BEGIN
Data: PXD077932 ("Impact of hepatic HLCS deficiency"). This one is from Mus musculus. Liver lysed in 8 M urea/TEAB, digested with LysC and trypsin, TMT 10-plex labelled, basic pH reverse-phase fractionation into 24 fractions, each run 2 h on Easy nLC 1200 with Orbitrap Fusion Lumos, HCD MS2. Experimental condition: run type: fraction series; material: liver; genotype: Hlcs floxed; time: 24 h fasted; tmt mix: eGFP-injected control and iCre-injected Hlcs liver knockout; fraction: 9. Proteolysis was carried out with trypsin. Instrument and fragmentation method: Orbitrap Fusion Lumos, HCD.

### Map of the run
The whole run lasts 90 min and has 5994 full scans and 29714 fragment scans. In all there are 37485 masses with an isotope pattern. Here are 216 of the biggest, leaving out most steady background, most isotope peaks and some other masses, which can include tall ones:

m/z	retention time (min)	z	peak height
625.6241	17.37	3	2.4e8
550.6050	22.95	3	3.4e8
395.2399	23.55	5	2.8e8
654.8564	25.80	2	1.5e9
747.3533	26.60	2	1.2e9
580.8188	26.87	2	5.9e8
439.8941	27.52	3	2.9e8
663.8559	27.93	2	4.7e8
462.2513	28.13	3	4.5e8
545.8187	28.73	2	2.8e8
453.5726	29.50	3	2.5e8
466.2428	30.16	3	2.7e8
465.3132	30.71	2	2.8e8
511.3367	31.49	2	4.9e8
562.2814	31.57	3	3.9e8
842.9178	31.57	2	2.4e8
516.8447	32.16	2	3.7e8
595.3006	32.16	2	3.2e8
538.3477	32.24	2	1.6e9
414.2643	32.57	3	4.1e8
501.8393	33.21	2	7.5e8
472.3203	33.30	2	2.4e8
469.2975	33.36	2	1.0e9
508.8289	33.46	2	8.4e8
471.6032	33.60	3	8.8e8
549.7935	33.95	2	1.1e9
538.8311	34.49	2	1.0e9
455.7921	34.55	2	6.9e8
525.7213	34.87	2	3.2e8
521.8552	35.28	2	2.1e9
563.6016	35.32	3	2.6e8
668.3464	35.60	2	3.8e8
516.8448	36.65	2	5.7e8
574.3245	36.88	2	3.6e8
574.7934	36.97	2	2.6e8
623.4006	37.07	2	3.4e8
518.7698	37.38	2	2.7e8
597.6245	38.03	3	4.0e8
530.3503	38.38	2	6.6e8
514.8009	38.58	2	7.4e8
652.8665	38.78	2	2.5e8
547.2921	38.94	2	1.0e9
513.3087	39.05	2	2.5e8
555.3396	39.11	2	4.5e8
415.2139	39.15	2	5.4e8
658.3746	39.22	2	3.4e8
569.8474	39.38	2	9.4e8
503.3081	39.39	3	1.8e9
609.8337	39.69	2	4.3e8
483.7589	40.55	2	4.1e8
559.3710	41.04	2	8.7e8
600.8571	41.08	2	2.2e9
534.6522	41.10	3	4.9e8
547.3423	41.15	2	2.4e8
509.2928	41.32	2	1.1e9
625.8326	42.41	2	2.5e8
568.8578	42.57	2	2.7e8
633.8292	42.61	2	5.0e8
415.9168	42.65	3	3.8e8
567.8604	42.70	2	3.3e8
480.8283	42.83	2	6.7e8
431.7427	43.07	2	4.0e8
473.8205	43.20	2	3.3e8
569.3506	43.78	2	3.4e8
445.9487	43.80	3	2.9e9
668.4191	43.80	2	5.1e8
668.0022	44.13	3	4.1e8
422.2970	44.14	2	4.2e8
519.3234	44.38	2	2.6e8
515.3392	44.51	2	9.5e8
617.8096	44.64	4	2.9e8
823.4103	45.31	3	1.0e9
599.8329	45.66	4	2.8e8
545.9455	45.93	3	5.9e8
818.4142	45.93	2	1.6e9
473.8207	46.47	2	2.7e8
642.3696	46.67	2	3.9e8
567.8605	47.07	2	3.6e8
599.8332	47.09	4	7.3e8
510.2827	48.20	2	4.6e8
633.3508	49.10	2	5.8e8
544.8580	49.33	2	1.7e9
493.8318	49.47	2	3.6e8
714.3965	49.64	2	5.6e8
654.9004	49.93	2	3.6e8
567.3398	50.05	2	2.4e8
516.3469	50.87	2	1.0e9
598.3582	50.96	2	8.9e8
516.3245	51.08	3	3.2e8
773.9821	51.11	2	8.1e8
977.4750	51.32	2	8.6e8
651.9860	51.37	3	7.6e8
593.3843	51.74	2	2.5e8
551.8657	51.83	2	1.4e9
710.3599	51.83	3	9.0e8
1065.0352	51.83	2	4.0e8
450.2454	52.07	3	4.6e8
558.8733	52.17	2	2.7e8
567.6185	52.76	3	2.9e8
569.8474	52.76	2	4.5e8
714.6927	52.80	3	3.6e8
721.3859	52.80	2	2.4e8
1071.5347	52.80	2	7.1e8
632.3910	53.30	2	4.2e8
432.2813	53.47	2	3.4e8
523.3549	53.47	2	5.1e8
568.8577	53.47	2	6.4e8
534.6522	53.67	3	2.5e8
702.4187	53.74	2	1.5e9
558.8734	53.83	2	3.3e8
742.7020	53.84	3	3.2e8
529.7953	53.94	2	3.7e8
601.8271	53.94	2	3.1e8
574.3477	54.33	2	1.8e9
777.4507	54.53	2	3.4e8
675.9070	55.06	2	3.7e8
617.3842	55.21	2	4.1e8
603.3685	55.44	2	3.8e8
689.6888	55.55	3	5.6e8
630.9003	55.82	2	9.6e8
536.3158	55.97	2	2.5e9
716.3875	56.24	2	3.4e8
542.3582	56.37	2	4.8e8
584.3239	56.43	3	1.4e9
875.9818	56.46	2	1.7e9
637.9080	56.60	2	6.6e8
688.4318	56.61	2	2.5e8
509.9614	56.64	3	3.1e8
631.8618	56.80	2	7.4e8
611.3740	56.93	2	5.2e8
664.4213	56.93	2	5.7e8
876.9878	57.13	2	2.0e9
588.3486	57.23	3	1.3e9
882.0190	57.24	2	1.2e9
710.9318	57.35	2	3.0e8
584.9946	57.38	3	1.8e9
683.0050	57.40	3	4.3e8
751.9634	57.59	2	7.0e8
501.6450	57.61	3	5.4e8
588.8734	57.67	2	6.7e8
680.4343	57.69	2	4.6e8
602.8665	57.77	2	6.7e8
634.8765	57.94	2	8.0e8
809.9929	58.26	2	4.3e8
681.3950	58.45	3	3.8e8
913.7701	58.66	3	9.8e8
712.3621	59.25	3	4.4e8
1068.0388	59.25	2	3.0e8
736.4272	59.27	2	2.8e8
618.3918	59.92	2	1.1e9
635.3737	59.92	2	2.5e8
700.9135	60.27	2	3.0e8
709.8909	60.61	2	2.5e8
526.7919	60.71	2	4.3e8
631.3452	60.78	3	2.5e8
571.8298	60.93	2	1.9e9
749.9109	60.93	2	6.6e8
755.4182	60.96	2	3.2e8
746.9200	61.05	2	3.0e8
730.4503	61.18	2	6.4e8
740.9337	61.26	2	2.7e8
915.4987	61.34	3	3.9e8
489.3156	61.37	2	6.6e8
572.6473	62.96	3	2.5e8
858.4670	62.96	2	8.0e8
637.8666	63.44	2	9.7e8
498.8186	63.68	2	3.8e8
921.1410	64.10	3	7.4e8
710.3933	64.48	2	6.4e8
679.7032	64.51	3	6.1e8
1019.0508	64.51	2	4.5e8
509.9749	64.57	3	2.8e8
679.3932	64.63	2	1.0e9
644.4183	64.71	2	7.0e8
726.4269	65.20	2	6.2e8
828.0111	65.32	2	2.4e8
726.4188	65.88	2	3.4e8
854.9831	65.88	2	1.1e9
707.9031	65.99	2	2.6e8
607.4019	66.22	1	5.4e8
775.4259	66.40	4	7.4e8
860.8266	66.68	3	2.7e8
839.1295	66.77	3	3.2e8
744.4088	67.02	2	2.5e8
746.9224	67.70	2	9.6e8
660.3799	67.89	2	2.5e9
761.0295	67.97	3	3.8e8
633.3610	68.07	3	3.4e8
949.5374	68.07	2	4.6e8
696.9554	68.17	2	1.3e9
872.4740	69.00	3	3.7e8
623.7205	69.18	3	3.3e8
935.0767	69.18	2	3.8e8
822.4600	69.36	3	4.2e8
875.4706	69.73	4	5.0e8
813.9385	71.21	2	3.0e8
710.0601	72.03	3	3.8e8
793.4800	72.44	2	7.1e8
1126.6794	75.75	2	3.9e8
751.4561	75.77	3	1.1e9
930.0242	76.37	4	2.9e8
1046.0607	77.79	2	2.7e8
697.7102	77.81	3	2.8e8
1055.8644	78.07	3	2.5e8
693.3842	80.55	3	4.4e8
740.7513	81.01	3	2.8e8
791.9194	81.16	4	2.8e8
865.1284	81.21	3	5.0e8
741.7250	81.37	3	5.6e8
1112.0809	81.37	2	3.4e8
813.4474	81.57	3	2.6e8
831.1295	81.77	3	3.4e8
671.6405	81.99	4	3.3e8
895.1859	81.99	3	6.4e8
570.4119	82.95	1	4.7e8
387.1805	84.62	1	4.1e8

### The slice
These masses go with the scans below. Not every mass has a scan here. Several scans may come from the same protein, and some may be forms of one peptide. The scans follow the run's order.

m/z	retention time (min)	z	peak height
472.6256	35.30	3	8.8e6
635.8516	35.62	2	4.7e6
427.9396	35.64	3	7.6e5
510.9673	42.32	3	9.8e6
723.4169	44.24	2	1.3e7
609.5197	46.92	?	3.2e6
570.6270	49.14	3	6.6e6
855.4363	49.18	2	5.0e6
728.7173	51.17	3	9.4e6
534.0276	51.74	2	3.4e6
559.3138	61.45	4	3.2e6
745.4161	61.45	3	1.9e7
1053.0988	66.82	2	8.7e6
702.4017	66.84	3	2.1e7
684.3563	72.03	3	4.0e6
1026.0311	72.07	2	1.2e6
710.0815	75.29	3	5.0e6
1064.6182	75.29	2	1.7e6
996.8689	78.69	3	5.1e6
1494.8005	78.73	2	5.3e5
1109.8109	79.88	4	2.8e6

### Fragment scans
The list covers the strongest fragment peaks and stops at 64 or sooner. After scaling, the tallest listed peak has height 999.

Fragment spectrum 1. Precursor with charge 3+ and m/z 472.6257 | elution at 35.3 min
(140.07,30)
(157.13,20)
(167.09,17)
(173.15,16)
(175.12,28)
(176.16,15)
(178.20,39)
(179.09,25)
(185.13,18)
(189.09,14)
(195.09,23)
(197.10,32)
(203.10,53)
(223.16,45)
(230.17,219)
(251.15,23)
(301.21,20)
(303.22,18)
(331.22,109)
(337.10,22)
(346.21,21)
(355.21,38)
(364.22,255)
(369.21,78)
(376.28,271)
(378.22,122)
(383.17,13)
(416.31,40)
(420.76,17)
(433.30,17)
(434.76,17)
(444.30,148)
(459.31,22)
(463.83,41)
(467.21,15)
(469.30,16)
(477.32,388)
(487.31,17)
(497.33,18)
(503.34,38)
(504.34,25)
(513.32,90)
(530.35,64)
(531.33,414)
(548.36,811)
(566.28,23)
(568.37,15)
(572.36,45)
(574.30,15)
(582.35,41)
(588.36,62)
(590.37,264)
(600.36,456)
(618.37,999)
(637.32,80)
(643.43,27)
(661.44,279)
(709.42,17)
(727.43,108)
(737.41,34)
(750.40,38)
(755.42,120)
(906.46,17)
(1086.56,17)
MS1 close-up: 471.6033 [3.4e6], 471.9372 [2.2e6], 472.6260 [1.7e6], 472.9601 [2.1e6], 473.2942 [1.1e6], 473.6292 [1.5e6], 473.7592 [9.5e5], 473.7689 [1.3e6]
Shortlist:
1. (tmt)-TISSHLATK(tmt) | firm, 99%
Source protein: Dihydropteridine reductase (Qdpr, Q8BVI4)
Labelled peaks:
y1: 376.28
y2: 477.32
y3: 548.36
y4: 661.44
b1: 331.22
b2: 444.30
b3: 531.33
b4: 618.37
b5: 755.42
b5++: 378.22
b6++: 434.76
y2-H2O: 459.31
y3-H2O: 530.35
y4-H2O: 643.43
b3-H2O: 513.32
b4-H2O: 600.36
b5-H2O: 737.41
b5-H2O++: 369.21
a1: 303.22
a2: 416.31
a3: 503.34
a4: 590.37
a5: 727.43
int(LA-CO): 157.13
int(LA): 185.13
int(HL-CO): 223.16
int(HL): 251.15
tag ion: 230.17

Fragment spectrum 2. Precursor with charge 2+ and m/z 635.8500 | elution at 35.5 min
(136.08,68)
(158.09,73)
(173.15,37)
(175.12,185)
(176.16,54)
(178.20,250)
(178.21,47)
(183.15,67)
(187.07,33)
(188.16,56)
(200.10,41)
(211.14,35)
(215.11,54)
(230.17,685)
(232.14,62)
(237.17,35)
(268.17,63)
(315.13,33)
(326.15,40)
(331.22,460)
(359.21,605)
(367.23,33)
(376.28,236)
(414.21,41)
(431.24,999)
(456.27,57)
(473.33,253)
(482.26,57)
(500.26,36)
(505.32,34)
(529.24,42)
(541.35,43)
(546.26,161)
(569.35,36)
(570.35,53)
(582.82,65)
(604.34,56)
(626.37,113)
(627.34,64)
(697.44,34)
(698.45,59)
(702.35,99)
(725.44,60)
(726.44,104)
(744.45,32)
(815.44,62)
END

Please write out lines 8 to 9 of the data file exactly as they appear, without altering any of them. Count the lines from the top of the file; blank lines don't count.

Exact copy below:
654.8564	25.80	2	1.5e9
747.3533	26.60	2	1.2e9